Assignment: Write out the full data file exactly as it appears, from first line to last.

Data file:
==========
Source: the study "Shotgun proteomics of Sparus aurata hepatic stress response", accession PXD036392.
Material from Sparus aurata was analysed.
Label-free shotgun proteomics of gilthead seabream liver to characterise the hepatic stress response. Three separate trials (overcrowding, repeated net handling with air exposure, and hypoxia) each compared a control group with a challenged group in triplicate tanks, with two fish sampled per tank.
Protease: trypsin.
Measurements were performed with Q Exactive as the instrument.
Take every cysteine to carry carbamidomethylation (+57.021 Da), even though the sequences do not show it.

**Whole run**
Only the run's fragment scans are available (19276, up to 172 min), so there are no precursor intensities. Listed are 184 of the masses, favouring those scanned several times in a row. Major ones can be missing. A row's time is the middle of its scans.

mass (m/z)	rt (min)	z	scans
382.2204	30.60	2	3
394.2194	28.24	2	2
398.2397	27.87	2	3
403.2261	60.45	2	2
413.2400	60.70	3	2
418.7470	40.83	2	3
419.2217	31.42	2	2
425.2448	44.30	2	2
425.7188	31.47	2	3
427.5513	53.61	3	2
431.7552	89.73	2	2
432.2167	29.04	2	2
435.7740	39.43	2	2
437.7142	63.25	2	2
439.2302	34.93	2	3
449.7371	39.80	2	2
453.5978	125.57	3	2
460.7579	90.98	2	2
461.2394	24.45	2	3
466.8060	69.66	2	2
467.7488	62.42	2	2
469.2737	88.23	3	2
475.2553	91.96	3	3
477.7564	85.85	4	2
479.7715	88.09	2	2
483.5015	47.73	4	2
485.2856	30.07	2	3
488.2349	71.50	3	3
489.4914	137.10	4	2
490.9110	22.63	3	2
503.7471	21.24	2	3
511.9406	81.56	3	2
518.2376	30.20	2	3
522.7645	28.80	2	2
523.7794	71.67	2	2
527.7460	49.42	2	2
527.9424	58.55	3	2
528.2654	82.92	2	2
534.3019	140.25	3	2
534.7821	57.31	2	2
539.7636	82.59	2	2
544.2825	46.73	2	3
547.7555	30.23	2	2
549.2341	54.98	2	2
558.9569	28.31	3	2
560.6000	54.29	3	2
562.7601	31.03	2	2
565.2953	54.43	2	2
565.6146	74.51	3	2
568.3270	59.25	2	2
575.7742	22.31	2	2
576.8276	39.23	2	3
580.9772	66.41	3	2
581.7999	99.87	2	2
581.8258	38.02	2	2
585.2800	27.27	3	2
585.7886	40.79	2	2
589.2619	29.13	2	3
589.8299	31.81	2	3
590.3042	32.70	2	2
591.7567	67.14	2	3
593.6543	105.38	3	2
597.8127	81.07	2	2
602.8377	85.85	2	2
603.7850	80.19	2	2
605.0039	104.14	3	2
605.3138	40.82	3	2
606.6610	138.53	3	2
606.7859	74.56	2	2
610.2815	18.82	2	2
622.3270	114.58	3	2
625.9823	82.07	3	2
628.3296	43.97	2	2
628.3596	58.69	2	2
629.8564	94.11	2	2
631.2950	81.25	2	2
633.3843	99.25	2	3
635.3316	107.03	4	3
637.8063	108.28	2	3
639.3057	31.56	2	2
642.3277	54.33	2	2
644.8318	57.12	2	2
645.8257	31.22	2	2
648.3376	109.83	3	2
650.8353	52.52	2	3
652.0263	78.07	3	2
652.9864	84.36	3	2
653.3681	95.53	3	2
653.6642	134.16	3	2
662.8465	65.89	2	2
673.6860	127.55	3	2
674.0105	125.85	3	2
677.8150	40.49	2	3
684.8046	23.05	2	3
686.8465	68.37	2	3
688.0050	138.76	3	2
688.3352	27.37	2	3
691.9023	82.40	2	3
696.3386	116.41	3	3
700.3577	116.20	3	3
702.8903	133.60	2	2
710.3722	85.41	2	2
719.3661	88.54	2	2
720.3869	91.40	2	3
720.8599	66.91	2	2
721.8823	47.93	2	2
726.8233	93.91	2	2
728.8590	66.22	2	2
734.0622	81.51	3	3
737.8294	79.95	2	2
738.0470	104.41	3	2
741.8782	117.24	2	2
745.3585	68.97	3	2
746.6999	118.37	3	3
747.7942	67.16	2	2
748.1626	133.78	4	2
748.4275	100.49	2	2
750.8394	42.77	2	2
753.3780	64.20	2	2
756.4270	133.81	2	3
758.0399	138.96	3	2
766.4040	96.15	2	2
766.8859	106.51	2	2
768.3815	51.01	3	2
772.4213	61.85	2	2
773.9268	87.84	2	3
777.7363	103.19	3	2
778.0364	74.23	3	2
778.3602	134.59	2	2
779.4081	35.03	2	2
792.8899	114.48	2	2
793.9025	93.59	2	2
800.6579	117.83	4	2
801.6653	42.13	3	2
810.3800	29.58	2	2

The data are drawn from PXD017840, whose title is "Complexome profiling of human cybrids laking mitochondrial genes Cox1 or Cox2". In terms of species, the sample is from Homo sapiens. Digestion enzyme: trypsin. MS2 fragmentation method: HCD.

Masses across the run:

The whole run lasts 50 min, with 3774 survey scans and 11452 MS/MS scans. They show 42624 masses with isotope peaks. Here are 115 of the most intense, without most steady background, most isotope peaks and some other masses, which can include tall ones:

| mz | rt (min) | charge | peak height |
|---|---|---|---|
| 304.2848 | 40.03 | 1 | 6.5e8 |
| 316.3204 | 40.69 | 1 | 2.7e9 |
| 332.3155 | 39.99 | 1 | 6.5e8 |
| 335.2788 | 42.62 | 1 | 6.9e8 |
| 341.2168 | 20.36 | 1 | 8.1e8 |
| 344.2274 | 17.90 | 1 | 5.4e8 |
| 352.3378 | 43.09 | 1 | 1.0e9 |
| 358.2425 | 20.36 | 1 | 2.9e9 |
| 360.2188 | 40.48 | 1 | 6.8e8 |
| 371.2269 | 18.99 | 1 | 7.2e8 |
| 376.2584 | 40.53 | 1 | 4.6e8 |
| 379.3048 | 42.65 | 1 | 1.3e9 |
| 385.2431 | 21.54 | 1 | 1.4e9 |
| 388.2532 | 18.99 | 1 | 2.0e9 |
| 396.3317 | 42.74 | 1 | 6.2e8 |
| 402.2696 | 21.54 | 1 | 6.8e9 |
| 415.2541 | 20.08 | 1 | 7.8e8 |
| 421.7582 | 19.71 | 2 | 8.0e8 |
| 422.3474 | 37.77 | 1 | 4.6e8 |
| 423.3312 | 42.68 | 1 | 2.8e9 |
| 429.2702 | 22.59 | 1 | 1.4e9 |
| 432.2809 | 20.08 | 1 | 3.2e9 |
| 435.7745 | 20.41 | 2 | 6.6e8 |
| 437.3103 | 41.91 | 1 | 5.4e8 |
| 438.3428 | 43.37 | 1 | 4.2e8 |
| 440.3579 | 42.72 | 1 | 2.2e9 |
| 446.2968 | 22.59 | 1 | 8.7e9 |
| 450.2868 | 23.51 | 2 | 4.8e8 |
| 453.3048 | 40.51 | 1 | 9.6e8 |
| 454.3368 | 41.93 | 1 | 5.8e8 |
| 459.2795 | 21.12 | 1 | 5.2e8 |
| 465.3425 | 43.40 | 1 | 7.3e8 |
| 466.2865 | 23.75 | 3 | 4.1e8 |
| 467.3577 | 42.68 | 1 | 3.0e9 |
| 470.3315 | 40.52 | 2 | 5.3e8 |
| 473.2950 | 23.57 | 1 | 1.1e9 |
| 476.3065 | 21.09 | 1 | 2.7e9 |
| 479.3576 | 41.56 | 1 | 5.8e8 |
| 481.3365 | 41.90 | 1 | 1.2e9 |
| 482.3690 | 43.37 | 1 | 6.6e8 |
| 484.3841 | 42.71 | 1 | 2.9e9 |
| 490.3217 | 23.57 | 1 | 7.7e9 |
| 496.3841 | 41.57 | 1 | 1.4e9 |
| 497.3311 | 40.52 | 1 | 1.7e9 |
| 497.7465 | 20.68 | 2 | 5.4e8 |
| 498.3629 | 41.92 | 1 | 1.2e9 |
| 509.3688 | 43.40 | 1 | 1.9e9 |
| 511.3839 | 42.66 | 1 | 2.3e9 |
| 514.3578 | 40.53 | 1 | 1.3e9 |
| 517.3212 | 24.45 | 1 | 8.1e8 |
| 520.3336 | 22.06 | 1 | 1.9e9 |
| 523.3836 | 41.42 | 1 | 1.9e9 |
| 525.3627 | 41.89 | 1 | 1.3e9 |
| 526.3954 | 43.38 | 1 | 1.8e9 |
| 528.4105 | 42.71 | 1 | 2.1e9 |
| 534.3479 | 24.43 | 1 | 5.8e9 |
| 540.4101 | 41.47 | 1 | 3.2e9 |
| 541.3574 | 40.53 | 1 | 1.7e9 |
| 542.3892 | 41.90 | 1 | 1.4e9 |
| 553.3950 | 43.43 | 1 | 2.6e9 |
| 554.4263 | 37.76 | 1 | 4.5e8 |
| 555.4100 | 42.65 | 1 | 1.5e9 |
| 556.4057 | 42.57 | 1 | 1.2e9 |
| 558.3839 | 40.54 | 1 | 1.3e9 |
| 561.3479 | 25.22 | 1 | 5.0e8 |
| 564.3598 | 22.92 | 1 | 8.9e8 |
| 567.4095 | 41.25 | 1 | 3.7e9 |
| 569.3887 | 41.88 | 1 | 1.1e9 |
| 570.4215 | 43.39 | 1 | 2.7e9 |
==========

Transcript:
Source: the study "Shotgun proteomics of Sparus aurata hepatic stress response", accession PXD036392.
Material from Sparus aurata was analysed.
Label-free shotgun proteomics of gilthead seabream liver to characterise the hepatic stress response. Three separate trials (overcrowding, repeated net handling with air exposure, and hypoxia) each compared a control group with a challenged group in triplicate tanks, with two fish sampled per tank.
Protease: trypsin.
Measurements were performed with Q Exactive as the instrument.
Take every cysteine to carry carbamidomethylation (+57.021 Da), even though the sequences do not show it.

**Whole run**
Only the run's fragment scans are available (19276, up to 172 min), so there are no precursor intensities. Listed are 184 of the masses, favouring those scanned several times in a row. Major ones can be missing. A row's time is the middle of its scans.

mass (m/z)	rt (min)	z	scans
382.2204	30.60	2	3
394.2194	28.24	2	2
398.2397	27.87	2	3
403.2261	60.45	2	2
413.2400	60.70	3	2
418.7470	40.83	2	3
419.2217	31.42	2	2
425.2448	44.30	2	2
425.7188	31.47	2	3
427.5513	53.61	3	2
431.7552	89.73	2	2
432.2167	29.04	2	2
435.7740	39.43	2	2
437.7142	63.25	2	2
439.2302	34.93	2	3
449.7371	39.80	2	2
453.5978	125.57	3	2
460.7579	90.98	2	2
461.2394	24.45	2	3
466.8060	69.66	2	2
467.7488	62.42	2	2
469.2737	88.23	3	2
475.2553	91.96	3	3
477.7564	85.85	4	2
479.7715	88.09	2	2
483.5015	47.73	4	2
485.2856	30.07	2	3
488.2349	71.50	3	3
489.4914	137.10	4	2
490.9110	22.63	3	2
503.7471	21.24	2	3
511.9406	81.56	3	2
518.2376	30.20	2	3
522.7645	28.80	2	2
523.7794	71.67	2	2
527.7460	49.42	2	2
527.9424	58.55	3	2
528.2654	82.92	2	2
534.3019	140.25	3	2
534.7821	57.31	2	2
539.7636	82.59	2	2
544.2825	46.73	2	3
547.7555	30.23	2	2
549.2341	54.98	2	2
558.9569	28.31	3	2
560.6000	54.29	3	2
562.7601	31.03	2	2
565.2953	54.43	2	2
565.6146	74.51	3	2
568.3270	59.25	2	2
575.7742	22.31	2	2
576.8276	39.23	2	3
580.9772	66.41	3	2
581.7999	99.87	2	2
581.8258	38.02	2	2
585.2800	27.27	3	2
585.7886	40.79	2	2
589.2619	29.13	2	3
589.8299	31.81	2	3
590.3042	32.70	2	2
591.7567	67.14	2	3
593.6543	105.38	3	2
597.8127	81.07	2	2
602.8377	85.85	2	2
603.7850	80.19	2	2
605.0039	104.14	3	2
605.3138	40.82	3	2
606.6610	138.53	3	2
606.7859	74.56	2	2
610.2815	18.82	2	2
622.3270	114.58	3	2
625.9823	82.07	3	2
628.3296	43.97	2	2
628.3596	58.69	2	2
629.8564	94.11	2	2
631.2950	81.25	2	2
633.3843	99.25	2	3
635.3316	107.03	4	3
637.8063	108.28	2	3
639.3057	31.56	2	2
642.3277	54.33	2	2
644.8318	57.12	2	2
645.8257	31.22	2	2
648.3376	109.83	3	2
650.8353	52.52	2	3
652.0263	78.07	3	2
652.9864	84.36	3	2
653.3681	95.53	3	2
653.6642	134.16	3	2
662.8465	65.89	2	2
673.6860	127.55	3	2
674.0105	125.85	3	2
677.8150	40.49	2	3
684.8046	23.05	2	3
686.8465	68.37	2	3
688.0050	138.76	3	2
688.3352	27.37	2	3
691.9023	82.40	2	3
696.3386	116.41	3	3
700.3577	116.20	3	3
702.8903	133.60	2	2
710.3722	85.41	2	2
719.3661	88.54	2	2
720.3869	91.40	2	3
720.8599	66.91	2	2
721.8823	47.93	2	2
726.8233	93.91	2	2
728.8590	66.22	2	2
734.0622	81.51	3	3
737.8294	79.95	2	2
738.0470	104.41	3	2
741.8782	117.24	2	2
745.3585	68.97	3	2
746.6999	118.37	3	3
747.7942	67.16	2	2
748.1626	133.78	4	2
748.4275	100.49	2	2
750.8394	42.77	2	2
753.3780	64.20	2	2
756.4270	133.81	2	3
758.0399	138.96	3	2
766.4040	96.15	2	2
766.8859	106.51	2	2
768.3815	51.01	3	2
772.4213	61.85	2	2
773.9268	87.84	2	3
777.7363	103.19	3	2
778.0364	74.23	3	2
778.3602	134.59	2	2
779.4081	35.03	2	2
792.8899	114.48	2	2
793.9025	93.59	2	2
800.6579	117.83	4	2
801.6653	42.13	3	2
810.3800	29.58	2	2

The data are drawn from PXD017840, whose title is "Complexome profiling of human cybrids laking mitochondrial genes Cox1 or Cox2". In terms of species, the sample is from Homo sapiens. Digestion enzyme: trypsin. MS2 fragmentation method: HCD.

Masses across the run:

The whole run lasts 50 min, with 3774 survey scans and 11452 MS/MS scans. They show 42624 masses with isotope peaks. Here are 115 of the most intense, without most steady background, most isotope peaks and some other masses, which can include tall ones:

| mz | rt (min) | charge | peak height |
|---|---|---|---|
| 304.2848 | 40.03 | 1 | 6.5e8 |
| 316.3204 | 40.69 | 1 | 2.7e9 |
| 332.3155 | 39.99 | 1 | 6.5e8 |
| 335.2788 | 42.62 | 1 | 6.9e8 |
| 341.2168 | 20.36 | 1 | 8.1e8 |
| 344.2274 | 17.90 | 1 | 5.4e8 |
| 352.3378 | 43.09 | 1 | 1.0e9 |
| 358.2425 | 20.36 | 1 | 2.9e9 |
| 360.2188 | 40.48 | 1 | 6.8e8 |
| 371.2269 | 18.99 | 1 | 7.2e8 |
| 376.2584 | 40.53 | 1 | 4.6e8 |
| 379.3048 | 42.65 | 1 | 1.3e9 |
| 385.2431 | 21.54 | 1 | 1.4e9 |
| 388.2532 | 18.99 | 1 | 2.0e9 |
| 396.3317 | 42.74 | 1 | 6.2e8 |
| 402.2696 | 21.54 | 1 | 6.8e9 |
| 415.2541 | 20.08 | 1 | 7.8e8 |
| 421.7582 | 19.71 | 2 | 8.0e8 |
| 422.3474 | 37.77 | 1 | 4.6e8 |
| 423.3312 | 42.68 | 1 | 2.8e9 |
| 429.2702 | 22.59 | 1 | 1.4e9 |
| 432.2809 | 20.08 | 1 | 3.2e9 |
| 435.7745 | 20.41 | 2 | 6.6e8 |
| 437.3103 | 41.91 | 1 | 5.4e8 |
| 438.3428 | 43.37 | 1 | 4.2e8 |
| 440.3579 | 42.72 | 1 | 2.2e9 |
| 446.2968 | 22.59 | 1 | 8.7e9 |
| 450.2868 | 23.51 | 2 | 4.8e8 |
| 453.3048 | 40.51 | 1 | 9.6e8 |
| 454.3368 | 41.93 | 1 | 5.8e8 |
| 459.2795 | 21.12 | 1 | 5.2e8 |
| 465.3425 | 43.40 | 1 | 7.3e8 |
| 466.2865 | 23.75 | 3 | 4.1e8 |
| 467.3577 | 42.68 | 1 | 3.0e9 |
| 470.3315 | 40.52 | 2 | 5.3e8 |
| 473.2950 | 23.57 | 1 | 1.1e9 |
| 476.3065 | 21.09 | 1 | 2.7e9 |
| 479.3576 | 41.56 | 1 | 5.8e8 |
| 481.3365 | 41.90 | 1 | 1.2e9 |
| 482.3690 | 43.37 | 1 | 6.6e8 |
| 484.3841 | 42.71 | 1 | 2.9e9 |
| 490.3217 | 23.57 | 1 | 7.7e9 |
| 496.3841 | 41.57 | 1 | 1.4e9 |
| 497.3311 | 40.52 | 1 | 1.7e9 |
| 497.7465 | 20.68 | 2 | 5.4e8 |
| 498.3629 | 41.92 | 1 | 1.2e9 |
| 509.3688 | 43.40 | 1 | 1.9e9 |
| 511.3839 | 42.66 | 1 | 2.3e9 |
| 514.3578 | 40.53 | 1 | 1.3e9 |
| 517.3212 | 24.45 | 1 | 8.1e8 |
| 520.3336 | 22.06 | 1 | 1.9e9 |
| 523.3836 | 41.42 | 1 | 1.9e9 |
| 525.3627 | 41.89 | 1 | 1.3e9 |
| 526.3954 | 43.38 | 1 | 1.8e9 |
| 528.4105 | 42.71 | 1 | 2.1e9 |
| 534.3479 | 24.43 | 1 | 5.8e9 |
| 540.4101 | 41.47 | 1 | 3.2e9 |
| 541.3574 | 40.53 | 1 | 1.7e9 |
| 542.3892 | 41.90 | 1 | 1.4e9 |
| 553.3950 | 43.43 | 1 | 2.6e9 |
| 554.4263 | 37.76 | 1 | 4.5e8 |
| 555.4100 | 42.65 | 1 | 1.5e9 |
| 556.4057 | 42.57 | 1 | 1.2e9 |
| 558.3839 | 40.54 | 1 | 1.3e9 |
| 561.3479 | 25.22 | 1 | 5.0e8 |
| 564.3598 | 22.92 | 1 | 8.9e8 |
| 567.4095 | 41.25 | 1 | 3.7e9 |
| 569.3887 | 41.88 | 1 | 1.1e9 |
| 570.4215 | 43.39 | 1 | 2.7e9 |